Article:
The President and the Chief Justice differed on Thursday over budgets cut for the Judiciary, which Chief Justice David Maraga says are almost crippling court operations.
The two leaders met during the official release of the State of the Judiciary and Administration of Justice Report (SOJAR) 2018-2019 at the Supreme Court Building.
Giving an example of the lands and environment courts that cannot hear a total of 17,833 cases this year due to lack of resources, the CJ pressed on the government to release more funds for the smooth operation of the Judiciary.
“What we are asking for is not a lot, and could be just half of what the ministry of health is allocated, let us be considered as an arm of the government,” the CJ said noting that courts other than the Supreme Court was operating below 50 per cent.
He cited Meru, Kitale, Eldoret and Kisii courts which, he said, needed urgent attention to continue serving people smoothly. He also noted that lack of resources had slowed down digitization of court documents making it a challenge to the judiciary.
However, in response, President Uhuru Kenyatta asked the Judiciary to think out of the box due to the challenges the government faces with its finances.
He doubted if the cuts announced late last year could so much affect the core services of the Judiciary.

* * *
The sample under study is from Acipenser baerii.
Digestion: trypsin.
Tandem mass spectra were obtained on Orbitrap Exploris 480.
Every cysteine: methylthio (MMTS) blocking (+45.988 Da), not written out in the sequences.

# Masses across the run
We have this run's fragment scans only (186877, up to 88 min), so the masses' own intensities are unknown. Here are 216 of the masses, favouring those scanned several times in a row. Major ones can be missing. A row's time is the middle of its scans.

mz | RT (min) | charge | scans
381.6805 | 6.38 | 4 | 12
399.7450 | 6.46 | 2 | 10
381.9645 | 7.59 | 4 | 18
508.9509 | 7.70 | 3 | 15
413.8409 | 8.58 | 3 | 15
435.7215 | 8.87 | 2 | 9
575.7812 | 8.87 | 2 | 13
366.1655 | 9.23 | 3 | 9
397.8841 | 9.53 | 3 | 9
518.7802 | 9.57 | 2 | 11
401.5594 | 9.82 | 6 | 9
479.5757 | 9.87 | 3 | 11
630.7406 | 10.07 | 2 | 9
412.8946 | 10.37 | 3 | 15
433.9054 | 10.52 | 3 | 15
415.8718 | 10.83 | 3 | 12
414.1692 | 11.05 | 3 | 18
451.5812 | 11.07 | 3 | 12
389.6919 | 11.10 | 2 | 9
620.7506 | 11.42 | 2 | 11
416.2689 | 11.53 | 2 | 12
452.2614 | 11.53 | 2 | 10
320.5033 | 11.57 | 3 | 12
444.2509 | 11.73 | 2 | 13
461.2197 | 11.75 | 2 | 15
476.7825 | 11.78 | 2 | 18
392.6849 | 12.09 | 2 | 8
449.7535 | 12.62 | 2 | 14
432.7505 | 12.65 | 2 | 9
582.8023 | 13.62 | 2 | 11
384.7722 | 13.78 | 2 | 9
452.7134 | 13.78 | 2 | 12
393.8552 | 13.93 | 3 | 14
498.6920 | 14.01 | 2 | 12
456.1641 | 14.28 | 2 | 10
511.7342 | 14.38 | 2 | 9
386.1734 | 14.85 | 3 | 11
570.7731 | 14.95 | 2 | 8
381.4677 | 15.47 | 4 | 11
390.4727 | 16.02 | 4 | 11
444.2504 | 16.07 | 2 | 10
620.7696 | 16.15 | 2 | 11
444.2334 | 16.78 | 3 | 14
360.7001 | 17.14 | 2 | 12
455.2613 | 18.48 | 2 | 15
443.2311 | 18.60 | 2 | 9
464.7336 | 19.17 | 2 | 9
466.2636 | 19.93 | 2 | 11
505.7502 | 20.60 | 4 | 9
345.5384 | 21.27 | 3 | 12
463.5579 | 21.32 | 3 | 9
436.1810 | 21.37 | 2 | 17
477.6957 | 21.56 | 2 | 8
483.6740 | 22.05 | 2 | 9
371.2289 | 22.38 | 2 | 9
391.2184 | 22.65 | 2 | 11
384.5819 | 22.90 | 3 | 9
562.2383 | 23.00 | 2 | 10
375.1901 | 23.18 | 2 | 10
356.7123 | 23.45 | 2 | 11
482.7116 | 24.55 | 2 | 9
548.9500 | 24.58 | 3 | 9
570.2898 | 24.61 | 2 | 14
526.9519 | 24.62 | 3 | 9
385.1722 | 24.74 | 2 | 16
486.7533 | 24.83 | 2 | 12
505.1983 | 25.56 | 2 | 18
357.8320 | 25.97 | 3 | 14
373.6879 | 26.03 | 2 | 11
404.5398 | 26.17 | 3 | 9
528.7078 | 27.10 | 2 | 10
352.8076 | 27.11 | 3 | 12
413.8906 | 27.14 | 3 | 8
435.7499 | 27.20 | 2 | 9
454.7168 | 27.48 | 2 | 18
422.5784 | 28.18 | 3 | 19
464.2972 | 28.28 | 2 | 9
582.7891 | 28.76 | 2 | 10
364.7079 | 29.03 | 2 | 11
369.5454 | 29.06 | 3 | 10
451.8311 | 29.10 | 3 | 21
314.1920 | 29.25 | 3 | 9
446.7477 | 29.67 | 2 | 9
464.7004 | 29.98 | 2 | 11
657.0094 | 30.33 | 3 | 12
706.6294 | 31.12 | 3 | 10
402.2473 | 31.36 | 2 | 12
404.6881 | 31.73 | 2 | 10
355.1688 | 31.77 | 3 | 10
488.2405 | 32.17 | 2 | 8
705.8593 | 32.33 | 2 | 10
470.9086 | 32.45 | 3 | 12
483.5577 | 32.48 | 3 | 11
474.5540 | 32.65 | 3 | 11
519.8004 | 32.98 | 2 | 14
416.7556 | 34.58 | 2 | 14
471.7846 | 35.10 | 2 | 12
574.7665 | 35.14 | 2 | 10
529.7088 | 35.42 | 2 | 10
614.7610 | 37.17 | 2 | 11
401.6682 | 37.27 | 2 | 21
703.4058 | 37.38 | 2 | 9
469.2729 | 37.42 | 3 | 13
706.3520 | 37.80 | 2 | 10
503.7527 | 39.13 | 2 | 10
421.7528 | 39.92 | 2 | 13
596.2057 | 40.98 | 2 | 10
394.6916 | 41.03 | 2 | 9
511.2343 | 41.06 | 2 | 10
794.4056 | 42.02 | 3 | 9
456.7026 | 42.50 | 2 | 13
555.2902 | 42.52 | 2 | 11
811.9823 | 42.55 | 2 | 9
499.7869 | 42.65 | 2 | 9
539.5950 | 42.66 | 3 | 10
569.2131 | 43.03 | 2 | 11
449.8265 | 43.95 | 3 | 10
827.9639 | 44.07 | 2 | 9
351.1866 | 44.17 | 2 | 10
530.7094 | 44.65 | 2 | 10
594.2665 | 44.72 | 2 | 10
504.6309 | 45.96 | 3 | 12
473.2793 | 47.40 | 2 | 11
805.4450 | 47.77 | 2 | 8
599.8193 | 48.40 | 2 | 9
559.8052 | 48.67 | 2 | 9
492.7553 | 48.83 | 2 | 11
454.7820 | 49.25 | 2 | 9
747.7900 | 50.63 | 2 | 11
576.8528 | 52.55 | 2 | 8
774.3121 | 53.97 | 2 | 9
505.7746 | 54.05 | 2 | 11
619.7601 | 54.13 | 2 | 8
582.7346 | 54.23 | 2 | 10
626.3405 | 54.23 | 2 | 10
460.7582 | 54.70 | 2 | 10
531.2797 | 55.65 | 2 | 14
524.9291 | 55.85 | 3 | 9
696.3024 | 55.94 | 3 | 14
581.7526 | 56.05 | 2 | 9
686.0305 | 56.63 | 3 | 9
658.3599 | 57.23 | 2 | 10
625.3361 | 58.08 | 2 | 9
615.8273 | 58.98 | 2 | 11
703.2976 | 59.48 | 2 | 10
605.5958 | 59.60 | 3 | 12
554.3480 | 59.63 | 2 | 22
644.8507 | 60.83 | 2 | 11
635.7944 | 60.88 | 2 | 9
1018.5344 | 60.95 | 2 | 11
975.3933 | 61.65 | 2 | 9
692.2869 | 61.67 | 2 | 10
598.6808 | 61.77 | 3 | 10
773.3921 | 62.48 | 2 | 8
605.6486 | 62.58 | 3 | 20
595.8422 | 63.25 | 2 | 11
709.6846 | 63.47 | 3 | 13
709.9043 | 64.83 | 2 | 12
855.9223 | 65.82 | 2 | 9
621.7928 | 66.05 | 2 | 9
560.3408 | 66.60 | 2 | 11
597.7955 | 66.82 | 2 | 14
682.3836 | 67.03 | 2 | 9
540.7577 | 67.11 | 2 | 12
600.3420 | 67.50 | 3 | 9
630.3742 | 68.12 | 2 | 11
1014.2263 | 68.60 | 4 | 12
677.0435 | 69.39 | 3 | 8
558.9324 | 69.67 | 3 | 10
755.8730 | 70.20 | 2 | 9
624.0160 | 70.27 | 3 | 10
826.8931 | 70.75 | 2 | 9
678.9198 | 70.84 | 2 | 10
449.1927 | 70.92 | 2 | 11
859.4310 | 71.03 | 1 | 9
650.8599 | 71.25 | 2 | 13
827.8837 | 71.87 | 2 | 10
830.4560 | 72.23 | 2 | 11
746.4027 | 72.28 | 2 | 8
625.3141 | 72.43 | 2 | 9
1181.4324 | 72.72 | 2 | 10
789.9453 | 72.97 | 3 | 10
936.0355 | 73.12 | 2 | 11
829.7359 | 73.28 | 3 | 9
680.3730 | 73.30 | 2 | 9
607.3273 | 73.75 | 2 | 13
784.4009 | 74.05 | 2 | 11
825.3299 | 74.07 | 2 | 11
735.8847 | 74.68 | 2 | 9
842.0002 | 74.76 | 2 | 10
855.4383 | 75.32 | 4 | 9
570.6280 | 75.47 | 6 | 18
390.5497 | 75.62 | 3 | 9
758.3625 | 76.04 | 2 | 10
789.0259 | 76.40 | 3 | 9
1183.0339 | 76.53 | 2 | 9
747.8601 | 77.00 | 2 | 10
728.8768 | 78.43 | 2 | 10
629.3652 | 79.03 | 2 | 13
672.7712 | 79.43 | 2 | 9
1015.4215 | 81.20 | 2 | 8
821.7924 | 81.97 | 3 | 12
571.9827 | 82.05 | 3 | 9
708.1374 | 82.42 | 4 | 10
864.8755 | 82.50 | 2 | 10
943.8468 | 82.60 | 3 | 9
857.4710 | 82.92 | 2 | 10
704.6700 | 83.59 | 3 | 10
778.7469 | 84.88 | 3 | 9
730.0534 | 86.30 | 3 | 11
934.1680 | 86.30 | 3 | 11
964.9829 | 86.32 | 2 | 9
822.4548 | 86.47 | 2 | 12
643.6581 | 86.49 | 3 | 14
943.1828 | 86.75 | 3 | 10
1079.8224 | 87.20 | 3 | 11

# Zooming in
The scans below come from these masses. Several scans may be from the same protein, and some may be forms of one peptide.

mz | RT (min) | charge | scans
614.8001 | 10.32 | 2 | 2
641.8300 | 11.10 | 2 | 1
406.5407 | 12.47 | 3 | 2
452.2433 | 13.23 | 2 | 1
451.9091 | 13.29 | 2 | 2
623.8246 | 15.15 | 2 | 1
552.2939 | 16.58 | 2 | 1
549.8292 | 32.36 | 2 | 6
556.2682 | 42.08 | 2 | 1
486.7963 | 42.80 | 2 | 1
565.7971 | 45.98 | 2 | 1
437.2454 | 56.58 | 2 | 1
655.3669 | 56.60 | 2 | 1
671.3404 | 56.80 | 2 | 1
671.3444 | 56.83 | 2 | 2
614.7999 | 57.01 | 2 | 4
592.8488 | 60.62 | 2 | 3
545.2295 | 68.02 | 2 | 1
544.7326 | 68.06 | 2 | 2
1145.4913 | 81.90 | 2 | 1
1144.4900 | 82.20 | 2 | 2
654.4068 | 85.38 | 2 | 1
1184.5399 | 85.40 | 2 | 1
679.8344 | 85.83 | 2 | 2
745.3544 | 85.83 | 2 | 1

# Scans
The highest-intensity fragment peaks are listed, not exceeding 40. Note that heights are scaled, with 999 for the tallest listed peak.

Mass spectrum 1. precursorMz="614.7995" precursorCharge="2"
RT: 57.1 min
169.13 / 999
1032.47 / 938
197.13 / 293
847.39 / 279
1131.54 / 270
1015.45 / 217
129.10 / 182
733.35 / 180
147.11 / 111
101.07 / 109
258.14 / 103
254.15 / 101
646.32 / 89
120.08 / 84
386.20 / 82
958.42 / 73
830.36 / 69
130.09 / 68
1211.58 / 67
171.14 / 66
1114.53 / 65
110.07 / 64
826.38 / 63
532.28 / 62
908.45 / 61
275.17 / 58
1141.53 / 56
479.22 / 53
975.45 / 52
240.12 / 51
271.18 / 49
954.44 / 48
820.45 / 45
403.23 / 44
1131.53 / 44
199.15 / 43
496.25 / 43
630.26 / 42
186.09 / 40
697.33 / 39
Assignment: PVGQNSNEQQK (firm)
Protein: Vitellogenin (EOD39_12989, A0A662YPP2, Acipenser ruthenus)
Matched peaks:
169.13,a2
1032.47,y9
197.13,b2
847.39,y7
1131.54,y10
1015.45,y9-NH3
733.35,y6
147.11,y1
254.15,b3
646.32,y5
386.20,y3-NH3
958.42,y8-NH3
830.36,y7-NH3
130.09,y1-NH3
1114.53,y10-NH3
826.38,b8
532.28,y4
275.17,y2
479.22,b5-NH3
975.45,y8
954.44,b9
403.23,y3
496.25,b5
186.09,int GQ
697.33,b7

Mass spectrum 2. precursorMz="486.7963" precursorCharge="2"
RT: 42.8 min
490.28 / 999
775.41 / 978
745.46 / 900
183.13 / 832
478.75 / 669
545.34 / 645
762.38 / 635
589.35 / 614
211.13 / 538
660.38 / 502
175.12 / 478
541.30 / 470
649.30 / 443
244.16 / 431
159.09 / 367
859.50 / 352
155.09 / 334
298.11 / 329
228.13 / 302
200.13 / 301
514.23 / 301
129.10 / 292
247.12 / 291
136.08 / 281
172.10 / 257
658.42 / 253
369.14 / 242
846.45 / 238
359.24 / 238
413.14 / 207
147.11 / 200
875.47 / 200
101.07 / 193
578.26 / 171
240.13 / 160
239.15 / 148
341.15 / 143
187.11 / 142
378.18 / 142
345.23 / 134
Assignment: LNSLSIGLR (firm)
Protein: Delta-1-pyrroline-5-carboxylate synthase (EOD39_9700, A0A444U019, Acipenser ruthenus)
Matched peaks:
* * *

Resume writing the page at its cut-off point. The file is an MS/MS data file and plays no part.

“When we propose tax measures to raise more money for our operations, the Judiciary is quick to issue an injunction, the same body is quick to say it is not properly funded to carry out its duties. The revenue is still the same and the cuts were meant for everybody,” he said.
“The government is ready to finance the Judiciary but you also need to think outside the box, due to internal evaluation,” said the President.
While acknowledging the independence of the Judiciary, President Uhuru urged it to put the public interest first while coming up with decisions. He noted that some injunctions stall several key projects and to some extent due to competition, make the country lose opportunities to other countries.
He urged the Judiciary to speed up corruption cases in support of his war against the vice.
“We will continue working with our foreign counterparts to ensure that those who shielded justice in drug cases are brought to justice,” he added.
The State of the Judiciary and Administration of Justice Report takes stock of the Judiciary’s milestones in the year 2018/19 and discusses the challenges in delivering on the institution’s constitutional and statutory mandate.
Further, it reports on the performance of other justice sector actors that comprise the National Council on the Administration of Justice (NCAJ).
Section 5 (2) (b) of the Judicial Service Act, 2011, requires the Chief Justice to give an annual report to the nation on the State of the Judiciary and the Administration of Justice. Further, Section 38 (4) requires the Judiciary to gazette and send a copy of the report to each of the two Clerks of the two Houses of Parliament for it to be placed before the respective Houses for debate and adoption.
This is in keeping with its constitutional obligation to foster accountability and engage the public on its performance.
The publication, the ninth since the introduction of the reports in the Judiciary, is the third one that covers the period since the appointment of Justice Maraga to office as the 15th Chief Justice of the Republic of Kenya.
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